The Independent Voice of Southern Methodist University Since 1915

The Daily Campus

The Daily Campus

The Independent Voice of Southern Methodist University Since 1915

The Daily Campus

The Independent Voice of Southern Methodist University Since 1915

The Daily Campus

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Hilltop celebrates Love Your Body Day

The National Organization for Women (NOW) celebrated its ninth annual Love Your Body Day yesterday.

The Women’s Center, the Dedman Center for Lifetime Sports and the Health Center marked the event, which seeks to raise awareness about the negative body image promoted by Hollywood, advertising and the fashion industry. Several activities were held throughout the day, including a presentation from SMU staff member Brook Dabbs about her own battle with eating disorders.

“We all have images of our body,” Women’s Center Director Karen Click said. “We all have opinions on how we look and how that makes us feel. Some people have very positive body images. Others do absorb messages from others, and this can lead to a distorted body image. We hope for an increased awareness on body image issues and hope that the discussion begins on campus that we need to be changing the way we feel about ourselves.”

The National Eating Disorders Association estimates that 80 percent of women are unhappy with their appearance. According to Birdie Barr, instructor and founder of the Wellness program, a negative body image can affect a person’s self-esteem, self-worth and how they perceive others.

“I think 95 percent of women just aren’t born with a model’s body,” she said. “Some women diet, exercise or take more drastic means to try to get a model’s body, and it’s just not going to happen.”

Health educator Megan Knapp believes that true beauty is self-confidence and a positive body image, not physical attractiveness.

“I think the media tries to tell us what beauty is and what sexy is, and it is very harmful,” she said. “We’ve still got a ways to go to change this image because we still see people with body image problems.”

Students surrounding themselves with people that make them feel good is one way to prevent a negative body image, according to Barr.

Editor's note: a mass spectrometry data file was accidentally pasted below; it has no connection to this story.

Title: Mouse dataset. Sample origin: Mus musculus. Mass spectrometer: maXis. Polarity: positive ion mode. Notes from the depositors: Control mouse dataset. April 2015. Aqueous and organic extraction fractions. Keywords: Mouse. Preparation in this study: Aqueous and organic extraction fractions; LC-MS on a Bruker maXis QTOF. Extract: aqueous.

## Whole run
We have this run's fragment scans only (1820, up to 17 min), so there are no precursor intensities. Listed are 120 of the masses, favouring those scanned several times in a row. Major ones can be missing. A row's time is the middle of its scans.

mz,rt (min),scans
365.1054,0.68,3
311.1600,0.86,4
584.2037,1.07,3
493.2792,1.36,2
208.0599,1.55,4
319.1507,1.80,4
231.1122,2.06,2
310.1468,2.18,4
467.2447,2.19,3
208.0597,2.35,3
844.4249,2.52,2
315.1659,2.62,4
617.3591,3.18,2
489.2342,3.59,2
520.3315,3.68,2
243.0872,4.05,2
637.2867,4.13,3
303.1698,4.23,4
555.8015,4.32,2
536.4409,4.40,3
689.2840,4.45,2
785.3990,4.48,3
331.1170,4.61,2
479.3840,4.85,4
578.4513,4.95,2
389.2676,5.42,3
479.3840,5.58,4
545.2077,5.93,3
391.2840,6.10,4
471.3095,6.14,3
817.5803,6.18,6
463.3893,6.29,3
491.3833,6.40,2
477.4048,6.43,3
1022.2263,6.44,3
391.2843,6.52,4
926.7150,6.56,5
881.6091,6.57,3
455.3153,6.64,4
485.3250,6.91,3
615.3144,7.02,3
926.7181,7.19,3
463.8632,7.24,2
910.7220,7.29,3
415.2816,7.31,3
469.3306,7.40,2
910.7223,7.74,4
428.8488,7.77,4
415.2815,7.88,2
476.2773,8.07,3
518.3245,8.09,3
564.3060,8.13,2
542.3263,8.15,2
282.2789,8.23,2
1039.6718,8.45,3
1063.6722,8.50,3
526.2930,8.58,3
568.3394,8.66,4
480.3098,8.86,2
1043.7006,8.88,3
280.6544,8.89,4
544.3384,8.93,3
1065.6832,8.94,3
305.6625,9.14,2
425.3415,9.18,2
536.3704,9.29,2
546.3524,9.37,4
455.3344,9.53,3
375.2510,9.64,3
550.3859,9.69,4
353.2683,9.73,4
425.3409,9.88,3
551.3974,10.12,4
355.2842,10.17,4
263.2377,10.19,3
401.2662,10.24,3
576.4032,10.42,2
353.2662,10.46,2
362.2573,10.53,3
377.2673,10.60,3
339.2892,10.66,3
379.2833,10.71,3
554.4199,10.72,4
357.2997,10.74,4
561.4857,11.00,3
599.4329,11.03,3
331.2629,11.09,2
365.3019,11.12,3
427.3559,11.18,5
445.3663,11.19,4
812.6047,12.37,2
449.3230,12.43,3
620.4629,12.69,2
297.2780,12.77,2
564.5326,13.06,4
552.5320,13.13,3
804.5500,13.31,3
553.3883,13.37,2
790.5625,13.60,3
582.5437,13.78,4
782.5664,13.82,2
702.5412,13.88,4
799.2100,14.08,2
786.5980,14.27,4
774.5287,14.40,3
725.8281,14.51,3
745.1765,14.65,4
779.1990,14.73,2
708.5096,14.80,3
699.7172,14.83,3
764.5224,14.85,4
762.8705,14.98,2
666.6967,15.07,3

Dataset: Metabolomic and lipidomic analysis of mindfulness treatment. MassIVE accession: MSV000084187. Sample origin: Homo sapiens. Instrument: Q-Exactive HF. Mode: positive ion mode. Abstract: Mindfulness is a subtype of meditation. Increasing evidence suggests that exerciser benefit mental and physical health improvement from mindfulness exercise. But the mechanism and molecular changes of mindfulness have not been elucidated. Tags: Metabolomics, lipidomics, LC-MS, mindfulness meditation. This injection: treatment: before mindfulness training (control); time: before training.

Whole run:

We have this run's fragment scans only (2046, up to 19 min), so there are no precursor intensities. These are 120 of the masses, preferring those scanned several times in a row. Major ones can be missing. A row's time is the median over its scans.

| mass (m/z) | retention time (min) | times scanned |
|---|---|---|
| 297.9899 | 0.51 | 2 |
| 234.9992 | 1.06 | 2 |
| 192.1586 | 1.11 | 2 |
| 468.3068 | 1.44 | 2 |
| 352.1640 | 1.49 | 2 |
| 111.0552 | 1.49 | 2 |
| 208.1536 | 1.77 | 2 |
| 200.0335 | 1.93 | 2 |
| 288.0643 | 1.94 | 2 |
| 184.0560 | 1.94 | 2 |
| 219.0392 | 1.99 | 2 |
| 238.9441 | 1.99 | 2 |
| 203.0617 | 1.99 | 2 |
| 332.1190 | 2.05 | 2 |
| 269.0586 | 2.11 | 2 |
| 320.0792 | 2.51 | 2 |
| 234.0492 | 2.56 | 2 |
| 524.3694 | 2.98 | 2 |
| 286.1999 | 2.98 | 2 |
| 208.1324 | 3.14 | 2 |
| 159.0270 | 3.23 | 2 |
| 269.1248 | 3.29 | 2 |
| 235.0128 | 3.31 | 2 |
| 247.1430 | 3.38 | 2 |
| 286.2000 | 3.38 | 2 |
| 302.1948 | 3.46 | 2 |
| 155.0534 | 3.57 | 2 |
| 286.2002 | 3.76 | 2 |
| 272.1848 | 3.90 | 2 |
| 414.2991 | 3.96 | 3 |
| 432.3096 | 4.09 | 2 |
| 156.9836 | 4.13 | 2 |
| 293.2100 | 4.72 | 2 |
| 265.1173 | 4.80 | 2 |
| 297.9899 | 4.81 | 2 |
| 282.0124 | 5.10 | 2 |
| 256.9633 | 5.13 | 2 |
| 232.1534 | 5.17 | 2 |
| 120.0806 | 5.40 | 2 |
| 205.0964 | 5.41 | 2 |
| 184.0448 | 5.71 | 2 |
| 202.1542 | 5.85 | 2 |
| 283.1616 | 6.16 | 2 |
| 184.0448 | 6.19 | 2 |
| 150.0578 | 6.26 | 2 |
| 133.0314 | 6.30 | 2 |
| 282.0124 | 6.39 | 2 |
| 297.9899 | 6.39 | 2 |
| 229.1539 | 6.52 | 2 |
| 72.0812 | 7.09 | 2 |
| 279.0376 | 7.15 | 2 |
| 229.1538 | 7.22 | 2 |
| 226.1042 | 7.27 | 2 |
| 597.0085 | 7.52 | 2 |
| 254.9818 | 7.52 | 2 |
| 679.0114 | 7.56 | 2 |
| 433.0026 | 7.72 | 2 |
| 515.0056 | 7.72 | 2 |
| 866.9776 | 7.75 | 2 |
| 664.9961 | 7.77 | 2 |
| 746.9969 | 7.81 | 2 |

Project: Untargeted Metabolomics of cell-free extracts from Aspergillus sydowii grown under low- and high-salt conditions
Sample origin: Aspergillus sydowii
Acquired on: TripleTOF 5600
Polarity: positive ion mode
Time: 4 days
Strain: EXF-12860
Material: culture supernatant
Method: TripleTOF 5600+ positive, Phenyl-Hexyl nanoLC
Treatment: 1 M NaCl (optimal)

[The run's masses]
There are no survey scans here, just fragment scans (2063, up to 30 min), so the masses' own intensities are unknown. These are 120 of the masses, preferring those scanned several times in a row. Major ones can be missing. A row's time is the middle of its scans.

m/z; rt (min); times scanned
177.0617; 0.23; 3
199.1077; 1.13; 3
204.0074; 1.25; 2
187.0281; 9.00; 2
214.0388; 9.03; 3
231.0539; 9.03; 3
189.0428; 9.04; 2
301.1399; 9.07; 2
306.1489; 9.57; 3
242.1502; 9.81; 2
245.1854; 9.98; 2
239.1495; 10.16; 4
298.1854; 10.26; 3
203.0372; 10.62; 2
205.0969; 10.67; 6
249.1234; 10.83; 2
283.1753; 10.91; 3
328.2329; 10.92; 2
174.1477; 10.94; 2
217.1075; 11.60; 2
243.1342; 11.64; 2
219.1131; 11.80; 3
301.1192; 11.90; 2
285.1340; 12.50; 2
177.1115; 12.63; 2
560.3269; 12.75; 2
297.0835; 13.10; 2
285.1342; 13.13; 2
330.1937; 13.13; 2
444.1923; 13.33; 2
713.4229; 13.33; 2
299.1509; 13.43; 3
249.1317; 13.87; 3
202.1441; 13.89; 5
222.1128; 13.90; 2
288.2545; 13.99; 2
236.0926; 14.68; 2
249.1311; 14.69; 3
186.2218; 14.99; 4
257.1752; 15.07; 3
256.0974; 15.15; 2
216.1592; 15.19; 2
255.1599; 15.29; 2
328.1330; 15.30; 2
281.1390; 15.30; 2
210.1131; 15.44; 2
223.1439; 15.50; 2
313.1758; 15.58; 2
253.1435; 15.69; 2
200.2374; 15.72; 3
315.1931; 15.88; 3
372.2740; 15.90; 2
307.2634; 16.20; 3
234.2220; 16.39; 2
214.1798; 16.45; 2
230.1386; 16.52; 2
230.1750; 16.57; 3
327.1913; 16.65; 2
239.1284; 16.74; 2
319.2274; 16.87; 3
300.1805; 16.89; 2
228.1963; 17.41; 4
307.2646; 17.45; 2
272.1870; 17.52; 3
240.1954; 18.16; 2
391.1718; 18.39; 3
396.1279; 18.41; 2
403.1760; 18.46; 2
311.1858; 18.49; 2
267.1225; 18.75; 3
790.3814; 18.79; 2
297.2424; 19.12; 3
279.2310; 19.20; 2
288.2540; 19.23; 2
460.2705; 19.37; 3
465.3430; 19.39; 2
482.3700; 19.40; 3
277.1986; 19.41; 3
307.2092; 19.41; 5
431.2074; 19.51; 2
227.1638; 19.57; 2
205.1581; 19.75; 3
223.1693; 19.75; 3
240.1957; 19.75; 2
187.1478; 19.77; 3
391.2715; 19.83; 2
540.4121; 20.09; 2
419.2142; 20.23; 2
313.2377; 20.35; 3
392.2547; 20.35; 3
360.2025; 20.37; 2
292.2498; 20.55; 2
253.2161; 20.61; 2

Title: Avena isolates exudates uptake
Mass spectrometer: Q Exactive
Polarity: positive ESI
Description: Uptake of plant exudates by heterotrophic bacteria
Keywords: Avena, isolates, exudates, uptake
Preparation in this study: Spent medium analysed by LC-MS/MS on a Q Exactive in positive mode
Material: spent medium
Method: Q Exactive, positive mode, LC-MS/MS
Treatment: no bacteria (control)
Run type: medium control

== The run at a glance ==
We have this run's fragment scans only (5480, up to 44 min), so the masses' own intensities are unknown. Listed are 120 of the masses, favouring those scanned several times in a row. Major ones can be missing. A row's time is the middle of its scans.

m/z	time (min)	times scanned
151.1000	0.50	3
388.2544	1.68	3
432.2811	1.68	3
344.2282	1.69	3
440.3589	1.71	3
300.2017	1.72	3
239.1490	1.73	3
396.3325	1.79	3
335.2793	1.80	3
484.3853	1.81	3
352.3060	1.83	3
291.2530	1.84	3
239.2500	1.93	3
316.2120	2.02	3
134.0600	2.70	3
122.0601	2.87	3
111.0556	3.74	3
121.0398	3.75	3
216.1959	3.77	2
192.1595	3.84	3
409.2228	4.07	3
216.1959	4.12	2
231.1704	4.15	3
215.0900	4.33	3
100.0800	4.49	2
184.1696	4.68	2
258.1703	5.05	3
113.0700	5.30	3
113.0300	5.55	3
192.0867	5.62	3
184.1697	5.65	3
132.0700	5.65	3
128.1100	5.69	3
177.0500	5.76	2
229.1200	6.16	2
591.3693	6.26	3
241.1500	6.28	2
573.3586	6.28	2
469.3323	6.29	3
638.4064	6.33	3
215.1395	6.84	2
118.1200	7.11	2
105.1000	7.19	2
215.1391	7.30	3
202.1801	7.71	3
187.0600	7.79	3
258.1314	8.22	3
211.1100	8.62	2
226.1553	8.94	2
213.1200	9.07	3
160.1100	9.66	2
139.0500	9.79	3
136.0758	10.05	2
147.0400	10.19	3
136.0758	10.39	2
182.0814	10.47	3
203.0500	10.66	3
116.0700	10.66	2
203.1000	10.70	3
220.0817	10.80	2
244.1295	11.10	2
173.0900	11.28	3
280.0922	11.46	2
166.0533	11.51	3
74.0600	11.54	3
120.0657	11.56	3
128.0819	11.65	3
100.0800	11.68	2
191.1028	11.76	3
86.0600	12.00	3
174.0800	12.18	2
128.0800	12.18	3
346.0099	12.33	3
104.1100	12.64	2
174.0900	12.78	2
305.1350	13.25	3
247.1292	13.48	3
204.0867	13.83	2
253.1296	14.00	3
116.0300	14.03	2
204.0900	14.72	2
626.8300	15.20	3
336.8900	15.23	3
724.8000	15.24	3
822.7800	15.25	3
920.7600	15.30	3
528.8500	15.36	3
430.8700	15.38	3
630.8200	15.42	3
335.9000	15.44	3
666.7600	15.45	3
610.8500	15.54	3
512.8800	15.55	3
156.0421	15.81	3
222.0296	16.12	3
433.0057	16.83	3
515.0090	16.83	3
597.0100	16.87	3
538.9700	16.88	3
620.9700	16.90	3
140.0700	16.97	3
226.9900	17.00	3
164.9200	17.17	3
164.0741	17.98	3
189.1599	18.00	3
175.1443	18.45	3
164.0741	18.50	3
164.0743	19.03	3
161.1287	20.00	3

“You have to have a mindset that you’re not out to impress anyone,” she said. “Don’t compare yourself to others. We seem to be the only creatures who are not happy with who we are. A butterfly doesn’t care how it looks-it just flies around.

When it sees a bluebird it doesn’t say ‘I want to look like that.’ Just be proud of who you are.”

Barr said that a major part of the Wellness program is being happy with who you are physically, emotionally and spiritually.

“It boils down to life,” she said. “There are so many departments and people who want you to have a great experience at life.”

For students dealing with body issues, Counseling and Psychiatric Services (CAPS) is available at the Health Center. A peer advising network is currently in the works with the goal of helping students prepare and teach presentations about a number of issues, including body image. Students wishing to help with the peer advising network can contact Megan Knapp at the Health Center.

“We’re part of a society receiving messages everywhere, in advertising, in the media, in our fairy tales, in our history, in what we give prizes to, in what we pay higher paychecks for,” Click said. “Everywhere standards of beauty are set that no one can meet. I think the biggest point to be made is that we are all different and we can never measure up to one standard of beauty.”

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